Those who earn less than $450 a month are denied superannuation by law as they fall below the current wage threshold for the superannuation guarantee. The superannuation wage threshold is affecting an estimated 145,000 men and 220,000 women in Australia with a loss of around $125 million in superannuation contributions each year. This includes:
- 50,000 male and 85,000 female retail workers;
- 32,000 male labourers;
- 26,000 men working in aged care and other community roles;
- 57,000 women working in aged care and child care; and
- 8,000 males and 28,000 females in clerical roles.
Young workers and those working multiple casual jobs are at risk even if their combined income is above $450 a month, as the threshold applies to each employer individually and overtime is not counted.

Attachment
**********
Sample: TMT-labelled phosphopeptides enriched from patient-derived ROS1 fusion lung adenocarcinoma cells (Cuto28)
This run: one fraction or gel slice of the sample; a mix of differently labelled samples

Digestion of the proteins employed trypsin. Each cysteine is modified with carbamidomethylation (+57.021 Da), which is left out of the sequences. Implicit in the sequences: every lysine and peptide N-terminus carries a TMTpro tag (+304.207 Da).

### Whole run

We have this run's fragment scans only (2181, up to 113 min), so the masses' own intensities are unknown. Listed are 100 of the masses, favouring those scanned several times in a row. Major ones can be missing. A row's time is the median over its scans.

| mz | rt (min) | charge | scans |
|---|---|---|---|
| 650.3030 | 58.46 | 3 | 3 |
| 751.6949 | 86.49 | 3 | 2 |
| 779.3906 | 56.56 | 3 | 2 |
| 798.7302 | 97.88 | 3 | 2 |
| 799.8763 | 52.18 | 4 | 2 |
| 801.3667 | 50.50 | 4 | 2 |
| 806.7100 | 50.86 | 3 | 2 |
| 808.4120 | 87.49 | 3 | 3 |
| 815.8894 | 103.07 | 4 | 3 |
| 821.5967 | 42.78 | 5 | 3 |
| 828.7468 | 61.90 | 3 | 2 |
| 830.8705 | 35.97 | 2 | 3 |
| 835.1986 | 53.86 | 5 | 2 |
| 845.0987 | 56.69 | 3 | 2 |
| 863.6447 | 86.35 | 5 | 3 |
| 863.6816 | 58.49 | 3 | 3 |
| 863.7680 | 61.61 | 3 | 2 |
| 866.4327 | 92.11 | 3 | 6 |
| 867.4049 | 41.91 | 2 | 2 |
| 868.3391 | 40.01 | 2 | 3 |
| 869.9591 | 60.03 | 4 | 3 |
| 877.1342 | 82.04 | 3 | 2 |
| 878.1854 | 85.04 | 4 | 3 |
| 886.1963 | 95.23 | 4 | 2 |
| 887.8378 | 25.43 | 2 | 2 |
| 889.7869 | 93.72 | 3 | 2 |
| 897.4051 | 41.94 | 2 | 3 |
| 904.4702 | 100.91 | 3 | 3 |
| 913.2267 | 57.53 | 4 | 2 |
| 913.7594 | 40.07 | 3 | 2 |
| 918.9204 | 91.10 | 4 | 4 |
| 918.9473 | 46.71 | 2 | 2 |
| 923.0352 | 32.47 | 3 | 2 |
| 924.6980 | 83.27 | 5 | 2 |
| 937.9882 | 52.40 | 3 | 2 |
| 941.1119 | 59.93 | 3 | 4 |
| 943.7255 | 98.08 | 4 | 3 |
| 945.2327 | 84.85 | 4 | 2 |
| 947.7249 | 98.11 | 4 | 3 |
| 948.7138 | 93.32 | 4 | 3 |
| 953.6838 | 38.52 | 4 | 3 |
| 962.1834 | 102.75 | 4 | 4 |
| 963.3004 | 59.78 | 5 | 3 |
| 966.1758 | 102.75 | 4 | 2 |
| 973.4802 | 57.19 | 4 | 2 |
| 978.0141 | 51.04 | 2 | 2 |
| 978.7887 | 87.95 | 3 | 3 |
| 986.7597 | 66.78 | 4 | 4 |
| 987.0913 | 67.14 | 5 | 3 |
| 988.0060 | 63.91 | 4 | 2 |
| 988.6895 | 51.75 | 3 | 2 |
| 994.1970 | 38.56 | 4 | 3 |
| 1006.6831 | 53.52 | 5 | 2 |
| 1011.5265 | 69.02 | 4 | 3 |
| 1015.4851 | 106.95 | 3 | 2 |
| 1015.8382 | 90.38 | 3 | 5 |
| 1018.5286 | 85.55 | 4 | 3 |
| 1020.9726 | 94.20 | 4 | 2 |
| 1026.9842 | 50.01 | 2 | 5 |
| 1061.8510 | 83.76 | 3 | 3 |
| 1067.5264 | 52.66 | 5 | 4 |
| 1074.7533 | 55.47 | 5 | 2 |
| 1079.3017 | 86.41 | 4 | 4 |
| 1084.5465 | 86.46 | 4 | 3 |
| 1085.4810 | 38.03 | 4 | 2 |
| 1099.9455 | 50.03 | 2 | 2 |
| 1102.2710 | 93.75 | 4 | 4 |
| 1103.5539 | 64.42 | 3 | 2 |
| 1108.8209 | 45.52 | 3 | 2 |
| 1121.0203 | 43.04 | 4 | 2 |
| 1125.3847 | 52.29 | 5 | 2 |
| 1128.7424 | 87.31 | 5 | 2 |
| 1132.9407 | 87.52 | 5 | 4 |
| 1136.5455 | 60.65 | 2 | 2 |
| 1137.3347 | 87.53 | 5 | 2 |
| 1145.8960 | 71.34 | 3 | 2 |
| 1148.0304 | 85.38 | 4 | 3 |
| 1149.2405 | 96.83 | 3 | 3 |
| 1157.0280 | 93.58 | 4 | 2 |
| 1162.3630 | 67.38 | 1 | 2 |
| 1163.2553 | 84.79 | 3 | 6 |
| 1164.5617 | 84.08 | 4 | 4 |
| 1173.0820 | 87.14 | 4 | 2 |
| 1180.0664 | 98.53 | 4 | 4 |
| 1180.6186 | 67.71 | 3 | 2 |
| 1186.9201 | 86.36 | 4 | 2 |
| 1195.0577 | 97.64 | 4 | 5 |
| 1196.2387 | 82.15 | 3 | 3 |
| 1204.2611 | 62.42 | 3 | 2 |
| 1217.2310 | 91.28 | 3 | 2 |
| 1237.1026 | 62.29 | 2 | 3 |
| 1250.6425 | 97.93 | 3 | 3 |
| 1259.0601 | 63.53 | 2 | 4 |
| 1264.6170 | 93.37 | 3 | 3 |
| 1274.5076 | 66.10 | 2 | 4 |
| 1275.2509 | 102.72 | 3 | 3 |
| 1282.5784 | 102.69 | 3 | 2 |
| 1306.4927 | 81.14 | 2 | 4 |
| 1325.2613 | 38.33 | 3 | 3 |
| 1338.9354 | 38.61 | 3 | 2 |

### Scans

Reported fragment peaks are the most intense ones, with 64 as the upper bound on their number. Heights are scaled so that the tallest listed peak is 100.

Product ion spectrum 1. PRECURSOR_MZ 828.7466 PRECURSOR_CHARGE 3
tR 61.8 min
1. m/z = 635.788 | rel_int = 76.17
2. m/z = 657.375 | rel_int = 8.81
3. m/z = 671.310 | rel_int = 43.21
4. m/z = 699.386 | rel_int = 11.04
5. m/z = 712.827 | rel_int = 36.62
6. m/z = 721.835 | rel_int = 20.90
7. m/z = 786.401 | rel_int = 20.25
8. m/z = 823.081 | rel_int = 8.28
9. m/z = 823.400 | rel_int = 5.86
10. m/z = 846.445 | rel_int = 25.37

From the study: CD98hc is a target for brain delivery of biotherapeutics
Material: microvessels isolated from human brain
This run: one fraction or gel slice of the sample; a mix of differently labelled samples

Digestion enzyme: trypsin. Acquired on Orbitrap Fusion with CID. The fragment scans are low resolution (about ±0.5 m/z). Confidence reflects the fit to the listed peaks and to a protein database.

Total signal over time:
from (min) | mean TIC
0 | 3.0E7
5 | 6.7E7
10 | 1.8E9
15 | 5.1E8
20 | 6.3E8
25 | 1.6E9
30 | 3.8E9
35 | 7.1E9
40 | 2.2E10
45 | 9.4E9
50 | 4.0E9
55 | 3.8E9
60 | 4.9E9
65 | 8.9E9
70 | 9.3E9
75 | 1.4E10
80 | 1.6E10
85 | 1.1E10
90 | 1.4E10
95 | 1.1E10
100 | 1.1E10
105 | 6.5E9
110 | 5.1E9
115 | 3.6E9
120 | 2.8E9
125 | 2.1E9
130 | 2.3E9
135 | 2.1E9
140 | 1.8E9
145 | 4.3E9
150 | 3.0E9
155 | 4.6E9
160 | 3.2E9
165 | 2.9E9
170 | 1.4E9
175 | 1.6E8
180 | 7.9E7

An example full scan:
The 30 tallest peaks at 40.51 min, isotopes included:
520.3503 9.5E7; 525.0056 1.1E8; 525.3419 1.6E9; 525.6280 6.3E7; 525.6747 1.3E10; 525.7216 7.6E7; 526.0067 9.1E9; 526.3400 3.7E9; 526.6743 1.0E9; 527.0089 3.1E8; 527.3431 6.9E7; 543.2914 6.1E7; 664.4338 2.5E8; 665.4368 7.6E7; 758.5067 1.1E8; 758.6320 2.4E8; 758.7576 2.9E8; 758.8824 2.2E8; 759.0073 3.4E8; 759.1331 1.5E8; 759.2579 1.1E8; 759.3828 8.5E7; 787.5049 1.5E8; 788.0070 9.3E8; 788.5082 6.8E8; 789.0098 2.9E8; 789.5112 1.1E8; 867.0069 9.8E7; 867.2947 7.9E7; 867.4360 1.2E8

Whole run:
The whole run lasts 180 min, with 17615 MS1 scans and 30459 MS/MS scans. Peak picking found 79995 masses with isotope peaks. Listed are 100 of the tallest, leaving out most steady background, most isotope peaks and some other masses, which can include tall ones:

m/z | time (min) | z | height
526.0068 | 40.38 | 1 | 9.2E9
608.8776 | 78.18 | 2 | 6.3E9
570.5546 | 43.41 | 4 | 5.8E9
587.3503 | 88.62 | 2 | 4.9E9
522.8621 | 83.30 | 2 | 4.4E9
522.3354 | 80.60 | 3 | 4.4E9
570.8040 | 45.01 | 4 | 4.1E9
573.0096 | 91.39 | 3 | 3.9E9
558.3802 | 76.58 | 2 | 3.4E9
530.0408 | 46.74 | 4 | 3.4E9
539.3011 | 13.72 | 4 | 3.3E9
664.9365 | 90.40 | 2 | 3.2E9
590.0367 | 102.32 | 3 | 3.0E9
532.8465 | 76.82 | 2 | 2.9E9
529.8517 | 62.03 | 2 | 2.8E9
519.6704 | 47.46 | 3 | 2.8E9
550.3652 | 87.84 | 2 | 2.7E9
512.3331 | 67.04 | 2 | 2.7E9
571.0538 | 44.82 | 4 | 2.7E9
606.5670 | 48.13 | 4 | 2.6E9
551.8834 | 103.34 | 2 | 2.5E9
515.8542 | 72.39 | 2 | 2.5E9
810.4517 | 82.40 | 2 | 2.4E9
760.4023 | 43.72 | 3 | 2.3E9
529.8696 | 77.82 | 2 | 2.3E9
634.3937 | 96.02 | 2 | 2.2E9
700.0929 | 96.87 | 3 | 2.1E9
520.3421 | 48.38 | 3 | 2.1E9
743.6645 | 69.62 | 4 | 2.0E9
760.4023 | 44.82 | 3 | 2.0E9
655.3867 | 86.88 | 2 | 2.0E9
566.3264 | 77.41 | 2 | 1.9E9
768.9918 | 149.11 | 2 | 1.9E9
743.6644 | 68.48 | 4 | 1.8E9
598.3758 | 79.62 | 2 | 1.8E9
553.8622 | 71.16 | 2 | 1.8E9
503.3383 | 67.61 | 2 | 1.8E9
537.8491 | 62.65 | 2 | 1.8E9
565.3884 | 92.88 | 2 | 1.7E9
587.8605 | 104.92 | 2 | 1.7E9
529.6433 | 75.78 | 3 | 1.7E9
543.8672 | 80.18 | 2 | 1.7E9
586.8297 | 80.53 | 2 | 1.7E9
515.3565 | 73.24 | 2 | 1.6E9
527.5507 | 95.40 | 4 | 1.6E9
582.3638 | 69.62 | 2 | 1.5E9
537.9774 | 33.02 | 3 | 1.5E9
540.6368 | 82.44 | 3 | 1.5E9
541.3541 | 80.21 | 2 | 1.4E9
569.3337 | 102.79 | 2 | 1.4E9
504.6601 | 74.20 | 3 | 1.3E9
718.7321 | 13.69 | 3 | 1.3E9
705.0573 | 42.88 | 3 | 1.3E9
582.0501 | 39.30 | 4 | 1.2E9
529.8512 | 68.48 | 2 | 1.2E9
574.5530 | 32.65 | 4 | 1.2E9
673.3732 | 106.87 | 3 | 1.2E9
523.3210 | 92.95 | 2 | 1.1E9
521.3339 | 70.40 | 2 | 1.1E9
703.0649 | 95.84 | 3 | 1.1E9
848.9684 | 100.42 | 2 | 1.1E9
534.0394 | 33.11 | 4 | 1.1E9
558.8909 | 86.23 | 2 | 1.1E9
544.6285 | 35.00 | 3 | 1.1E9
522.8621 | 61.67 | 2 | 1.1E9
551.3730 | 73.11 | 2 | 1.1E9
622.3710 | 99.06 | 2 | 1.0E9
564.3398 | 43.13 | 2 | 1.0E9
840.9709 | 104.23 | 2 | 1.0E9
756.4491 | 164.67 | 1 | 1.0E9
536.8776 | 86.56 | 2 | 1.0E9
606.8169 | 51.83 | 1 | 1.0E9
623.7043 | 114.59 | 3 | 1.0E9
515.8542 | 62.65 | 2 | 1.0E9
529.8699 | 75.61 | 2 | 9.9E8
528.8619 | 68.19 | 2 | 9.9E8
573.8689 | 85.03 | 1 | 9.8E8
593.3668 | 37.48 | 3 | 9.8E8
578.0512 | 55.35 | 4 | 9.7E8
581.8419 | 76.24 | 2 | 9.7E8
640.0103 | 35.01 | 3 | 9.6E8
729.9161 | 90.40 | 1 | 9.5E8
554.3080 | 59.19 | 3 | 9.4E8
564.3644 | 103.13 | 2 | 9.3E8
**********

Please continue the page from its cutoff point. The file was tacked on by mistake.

There is widespread support for abolishing the threshold, including from women's groups, Indigenous groups, super industry groups, unions and both sides of politics.
ASFA's examples of workers not receiving the superannuation guarantee were:
A 19-year-old student, who works part time in the hospitality industry for four years and earns $4,500 a year loses $1,710 in super contributions.
A 30-year-old working two casual labouring jobs and earning $5,000 a year from both, loses $2,850 in super over three years.
A 25-year-old who works a second job as a hairdresser and earns $5,000 a year loses $2,375 in payments over five years.